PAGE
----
what exactly do you mean by "aggresive discomfort in the eye every day for five months now" ? What is your age?
at your age, temporal arteritis is still a concern. The sedimantation rate that we order for TA is not always correct. If the symptoms are there, sometimes it is a good idea to see a rheumatologist so he can further assess your physical findings to see if you need a biopsy of the temporal artery to prove whether or not arteritis exists. This may be an important first step. Obviously, you may also be more light sensitive than the average person since you had a lens replacement and the new lens is much brighter. Perhaps just get a bifocal with a very light tint to see if it improves your symptoms, this would be worn most of the time. Besides this, I cant think of anything else to pursue. Obviously, I would make sure your eye has no inflammation whatsoever, and your doc should have told you if there was any. I wish youthe best, XXXXX XXXXX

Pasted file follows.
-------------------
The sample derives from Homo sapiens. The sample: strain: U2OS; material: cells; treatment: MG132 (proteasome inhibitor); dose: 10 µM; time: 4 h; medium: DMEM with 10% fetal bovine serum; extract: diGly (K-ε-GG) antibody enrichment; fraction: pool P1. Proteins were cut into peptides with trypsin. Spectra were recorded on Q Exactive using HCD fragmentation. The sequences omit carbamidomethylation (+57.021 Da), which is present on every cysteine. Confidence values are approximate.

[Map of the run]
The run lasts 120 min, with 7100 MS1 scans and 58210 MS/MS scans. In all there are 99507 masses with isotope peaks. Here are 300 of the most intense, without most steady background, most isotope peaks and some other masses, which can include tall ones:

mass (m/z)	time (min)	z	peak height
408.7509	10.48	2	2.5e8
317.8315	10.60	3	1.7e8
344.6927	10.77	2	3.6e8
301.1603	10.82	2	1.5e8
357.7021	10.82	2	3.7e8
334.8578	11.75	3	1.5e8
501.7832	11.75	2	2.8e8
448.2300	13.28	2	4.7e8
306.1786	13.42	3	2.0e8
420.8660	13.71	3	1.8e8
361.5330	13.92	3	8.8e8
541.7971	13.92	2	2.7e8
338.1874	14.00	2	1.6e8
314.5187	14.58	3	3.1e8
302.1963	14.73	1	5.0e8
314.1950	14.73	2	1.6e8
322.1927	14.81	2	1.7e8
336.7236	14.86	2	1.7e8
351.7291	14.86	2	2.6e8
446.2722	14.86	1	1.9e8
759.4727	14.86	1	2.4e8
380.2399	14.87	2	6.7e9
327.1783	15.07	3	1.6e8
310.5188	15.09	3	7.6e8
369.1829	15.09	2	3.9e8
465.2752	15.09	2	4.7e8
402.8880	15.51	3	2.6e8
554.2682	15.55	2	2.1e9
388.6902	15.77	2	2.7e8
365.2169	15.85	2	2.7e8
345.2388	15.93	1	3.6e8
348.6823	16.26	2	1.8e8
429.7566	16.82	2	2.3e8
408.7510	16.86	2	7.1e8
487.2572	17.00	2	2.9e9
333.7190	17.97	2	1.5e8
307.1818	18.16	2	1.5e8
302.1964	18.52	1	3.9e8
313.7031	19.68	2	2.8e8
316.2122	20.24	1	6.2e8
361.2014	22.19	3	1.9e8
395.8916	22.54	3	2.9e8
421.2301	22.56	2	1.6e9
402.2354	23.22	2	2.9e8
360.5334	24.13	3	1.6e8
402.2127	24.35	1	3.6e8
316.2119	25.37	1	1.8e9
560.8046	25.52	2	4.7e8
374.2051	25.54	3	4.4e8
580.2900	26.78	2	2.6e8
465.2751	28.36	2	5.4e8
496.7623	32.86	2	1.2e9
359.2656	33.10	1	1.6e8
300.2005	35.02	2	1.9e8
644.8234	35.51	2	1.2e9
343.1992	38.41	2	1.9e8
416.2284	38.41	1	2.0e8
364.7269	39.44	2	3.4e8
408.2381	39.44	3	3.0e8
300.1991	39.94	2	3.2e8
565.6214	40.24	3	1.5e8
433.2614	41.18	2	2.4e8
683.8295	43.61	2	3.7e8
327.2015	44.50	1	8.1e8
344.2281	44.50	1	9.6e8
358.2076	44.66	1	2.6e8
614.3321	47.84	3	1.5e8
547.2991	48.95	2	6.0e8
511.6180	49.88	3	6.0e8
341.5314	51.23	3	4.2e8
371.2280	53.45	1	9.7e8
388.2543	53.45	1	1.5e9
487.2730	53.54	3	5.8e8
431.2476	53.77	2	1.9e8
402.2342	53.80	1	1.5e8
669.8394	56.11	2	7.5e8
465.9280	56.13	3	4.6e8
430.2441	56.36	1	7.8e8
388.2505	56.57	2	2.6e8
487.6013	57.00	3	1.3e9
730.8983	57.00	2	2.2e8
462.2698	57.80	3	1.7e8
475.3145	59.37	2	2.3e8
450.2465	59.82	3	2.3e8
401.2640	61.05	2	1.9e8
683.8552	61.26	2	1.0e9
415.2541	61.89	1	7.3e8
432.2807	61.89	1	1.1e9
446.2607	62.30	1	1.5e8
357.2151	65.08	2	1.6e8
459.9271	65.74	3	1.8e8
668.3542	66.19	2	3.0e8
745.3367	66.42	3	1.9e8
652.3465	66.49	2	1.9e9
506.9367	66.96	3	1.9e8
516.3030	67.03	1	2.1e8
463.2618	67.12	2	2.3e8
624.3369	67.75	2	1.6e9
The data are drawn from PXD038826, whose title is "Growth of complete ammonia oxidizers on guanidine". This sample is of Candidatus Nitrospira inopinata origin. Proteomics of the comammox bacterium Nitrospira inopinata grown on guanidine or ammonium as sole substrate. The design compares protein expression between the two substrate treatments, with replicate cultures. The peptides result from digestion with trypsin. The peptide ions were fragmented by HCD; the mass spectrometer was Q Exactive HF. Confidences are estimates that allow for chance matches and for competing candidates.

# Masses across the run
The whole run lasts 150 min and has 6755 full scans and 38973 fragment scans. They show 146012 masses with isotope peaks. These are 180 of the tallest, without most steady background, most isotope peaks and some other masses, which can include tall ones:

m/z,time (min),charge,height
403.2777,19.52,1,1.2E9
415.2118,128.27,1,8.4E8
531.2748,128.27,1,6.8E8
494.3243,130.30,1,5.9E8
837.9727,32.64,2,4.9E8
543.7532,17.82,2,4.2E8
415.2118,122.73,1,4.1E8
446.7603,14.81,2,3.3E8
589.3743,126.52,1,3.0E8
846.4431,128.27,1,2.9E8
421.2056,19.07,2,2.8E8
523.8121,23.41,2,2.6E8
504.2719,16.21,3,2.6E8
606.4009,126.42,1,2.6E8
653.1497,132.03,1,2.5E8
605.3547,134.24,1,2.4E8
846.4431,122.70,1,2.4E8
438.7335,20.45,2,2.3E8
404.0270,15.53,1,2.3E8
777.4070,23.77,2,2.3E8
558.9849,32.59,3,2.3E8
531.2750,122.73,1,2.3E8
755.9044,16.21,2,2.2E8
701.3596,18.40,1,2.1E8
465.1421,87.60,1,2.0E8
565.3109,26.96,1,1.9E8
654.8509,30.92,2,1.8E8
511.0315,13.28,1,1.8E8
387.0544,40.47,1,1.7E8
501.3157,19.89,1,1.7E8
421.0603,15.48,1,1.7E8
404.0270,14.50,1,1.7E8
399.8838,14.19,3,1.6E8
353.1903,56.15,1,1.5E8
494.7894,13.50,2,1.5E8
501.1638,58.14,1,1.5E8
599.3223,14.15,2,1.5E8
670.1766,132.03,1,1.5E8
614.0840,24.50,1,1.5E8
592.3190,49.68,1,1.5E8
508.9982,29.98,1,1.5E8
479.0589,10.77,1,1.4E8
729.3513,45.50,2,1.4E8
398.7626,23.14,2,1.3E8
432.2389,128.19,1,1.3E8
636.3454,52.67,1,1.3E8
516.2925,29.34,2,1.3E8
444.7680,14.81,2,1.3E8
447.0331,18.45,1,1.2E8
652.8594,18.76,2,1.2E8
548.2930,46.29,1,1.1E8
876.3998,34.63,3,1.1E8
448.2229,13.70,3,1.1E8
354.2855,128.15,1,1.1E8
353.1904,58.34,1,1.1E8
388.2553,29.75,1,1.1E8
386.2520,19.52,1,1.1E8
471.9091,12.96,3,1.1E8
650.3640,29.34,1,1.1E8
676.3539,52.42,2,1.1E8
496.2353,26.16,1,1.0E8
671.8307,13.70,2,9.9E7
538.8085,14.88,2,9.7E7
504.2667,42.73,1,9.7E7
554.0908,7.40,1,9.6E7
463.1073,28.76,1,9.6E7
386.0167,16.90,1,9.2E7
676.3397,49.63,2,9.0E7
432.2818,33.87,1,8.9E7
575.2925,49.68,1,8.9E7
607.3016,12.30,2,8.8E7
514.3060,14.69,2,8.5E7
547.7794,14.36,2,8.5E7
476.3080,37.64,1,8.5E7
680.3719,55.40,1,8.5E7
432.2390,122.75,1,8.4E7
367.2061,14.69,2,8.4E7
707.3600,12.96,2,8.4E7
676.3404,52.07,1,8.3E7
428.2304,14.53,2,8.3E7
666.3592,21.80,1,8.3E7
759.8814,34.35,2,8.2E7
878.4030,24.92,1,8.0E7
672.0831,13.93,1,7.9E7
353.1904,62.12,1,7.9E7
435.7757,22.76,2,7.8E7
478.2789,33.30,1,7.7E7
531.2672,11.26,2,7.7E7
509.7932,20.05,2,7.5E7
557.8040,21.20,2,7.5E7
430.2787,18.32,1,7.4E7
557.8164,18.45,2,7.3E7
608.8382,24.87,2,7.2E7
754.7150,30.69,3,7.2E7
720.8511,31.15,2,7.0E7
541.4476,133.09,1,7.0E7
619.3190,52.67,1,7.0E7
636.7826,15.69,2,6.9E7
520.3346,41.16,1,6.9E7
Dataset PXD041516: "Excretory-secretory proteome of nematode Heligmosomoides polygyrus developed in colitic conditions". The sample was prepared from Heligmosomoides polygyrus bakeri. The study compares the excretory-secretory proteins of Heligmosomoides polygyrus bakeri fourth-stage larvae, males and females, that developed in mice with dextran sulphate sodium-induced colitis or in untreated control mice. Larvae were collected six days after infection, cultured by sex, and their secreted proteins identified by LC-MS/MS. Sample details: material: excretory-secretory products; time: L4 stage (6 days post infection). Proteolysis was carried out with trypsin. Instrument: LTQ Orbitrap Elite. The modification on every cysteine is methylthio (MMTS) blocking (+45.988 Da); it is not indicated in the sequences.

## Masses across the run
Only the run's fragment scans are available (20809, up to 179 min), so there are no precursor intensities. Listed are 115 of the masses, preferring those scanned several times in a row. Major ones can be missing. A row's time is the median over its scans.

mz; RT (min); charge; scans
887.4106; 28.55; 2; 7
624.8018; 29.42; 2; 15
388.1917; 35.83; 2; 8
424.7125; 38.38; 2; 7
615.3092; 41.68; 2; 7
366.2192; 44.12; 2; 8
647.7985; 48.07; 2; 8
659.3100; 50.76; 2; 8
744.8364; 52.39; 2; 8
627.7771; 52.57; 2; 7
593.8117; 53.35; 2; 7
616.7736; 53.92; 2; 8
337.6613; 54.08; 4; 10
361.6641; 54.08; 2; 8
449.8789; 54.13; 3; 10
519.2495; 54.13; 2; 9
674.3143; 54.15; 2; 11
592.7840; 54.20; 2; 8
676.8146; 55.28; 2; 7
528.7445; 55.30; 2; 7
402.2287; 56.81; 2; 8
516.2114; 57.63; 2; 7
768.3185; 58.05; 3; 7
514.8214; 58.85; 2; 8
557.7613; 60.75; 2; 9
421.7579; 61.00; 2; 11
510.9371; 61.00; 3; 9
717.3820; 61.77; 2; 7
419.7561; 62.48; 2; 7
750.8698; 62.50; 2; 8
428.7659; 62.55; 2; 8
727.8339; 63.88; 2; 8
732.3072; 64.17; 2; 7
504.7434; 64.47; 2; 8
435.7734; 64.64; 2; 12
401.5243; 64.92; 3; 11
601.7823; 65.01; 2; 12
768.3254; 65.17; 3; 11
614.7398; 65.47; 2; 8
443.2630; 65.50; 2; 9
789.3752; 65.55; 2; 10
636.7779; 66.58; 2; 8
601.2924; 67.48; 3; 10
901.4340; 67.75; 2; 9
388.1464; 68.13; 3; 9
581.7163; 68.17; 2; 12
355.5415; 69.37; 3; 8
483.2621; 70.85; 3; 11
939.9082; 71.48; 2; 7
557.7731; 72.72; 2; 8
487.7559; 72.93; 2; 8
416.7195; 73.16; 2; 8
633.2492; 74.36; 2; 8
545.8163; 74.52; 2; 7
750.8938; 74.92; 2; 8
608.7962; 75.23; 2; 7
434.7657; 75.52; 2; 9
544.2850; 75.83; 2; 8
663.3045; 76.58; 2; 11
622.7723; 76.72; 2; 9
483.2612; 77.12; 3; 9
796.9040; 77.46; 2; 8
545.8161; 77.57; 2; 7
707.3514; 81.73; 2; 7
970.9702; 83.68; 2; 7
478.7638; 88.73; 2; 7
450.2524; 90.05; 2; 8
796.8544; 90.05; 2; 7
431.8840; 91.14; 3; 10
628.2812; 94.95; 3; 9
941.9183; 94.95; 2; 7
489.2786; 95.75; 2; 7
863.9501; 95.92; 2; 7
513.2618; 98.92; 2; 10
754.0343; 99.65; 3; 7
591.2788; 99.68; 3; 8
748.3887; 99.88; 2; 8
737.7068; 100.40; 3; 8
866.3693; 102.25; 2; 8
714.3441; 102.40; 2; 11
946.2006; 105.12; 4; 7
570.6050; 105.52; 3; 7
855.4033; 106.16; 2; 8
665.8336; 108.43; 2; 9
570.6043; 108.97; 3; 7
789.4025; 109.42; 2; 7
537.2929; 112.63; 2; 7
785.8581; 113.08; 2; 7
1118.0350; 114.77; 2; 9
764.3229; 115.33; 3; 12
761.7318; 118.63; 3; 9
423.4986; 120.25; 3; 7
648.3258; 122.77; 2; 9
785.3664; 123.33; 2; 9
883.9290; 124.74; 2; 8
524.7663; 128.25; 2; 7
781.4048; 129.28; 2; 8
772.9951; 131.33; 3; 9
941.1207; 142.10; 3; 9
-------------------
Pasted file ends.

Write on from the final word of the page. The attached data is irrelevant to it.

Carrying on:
the test for temporal arteritis that is done via blood is a non-specific test that simply checks the amount of inflammation in the body. It can be wrong in 5% of patients. I have had folks who have temporal arteritis where both the sed rate and c-reactove protein were normal. There were other symptoms, such as lingering headache, eye pain, pain when chewing foods for an extended period of time, mild fevers / chills, malaise, mild weight loss, some weakness in standing up from a chair (this is more chronic). If you have none of those symptoms (besides the eye discomfort) it is pretty reassuring that you dont have TA. Regards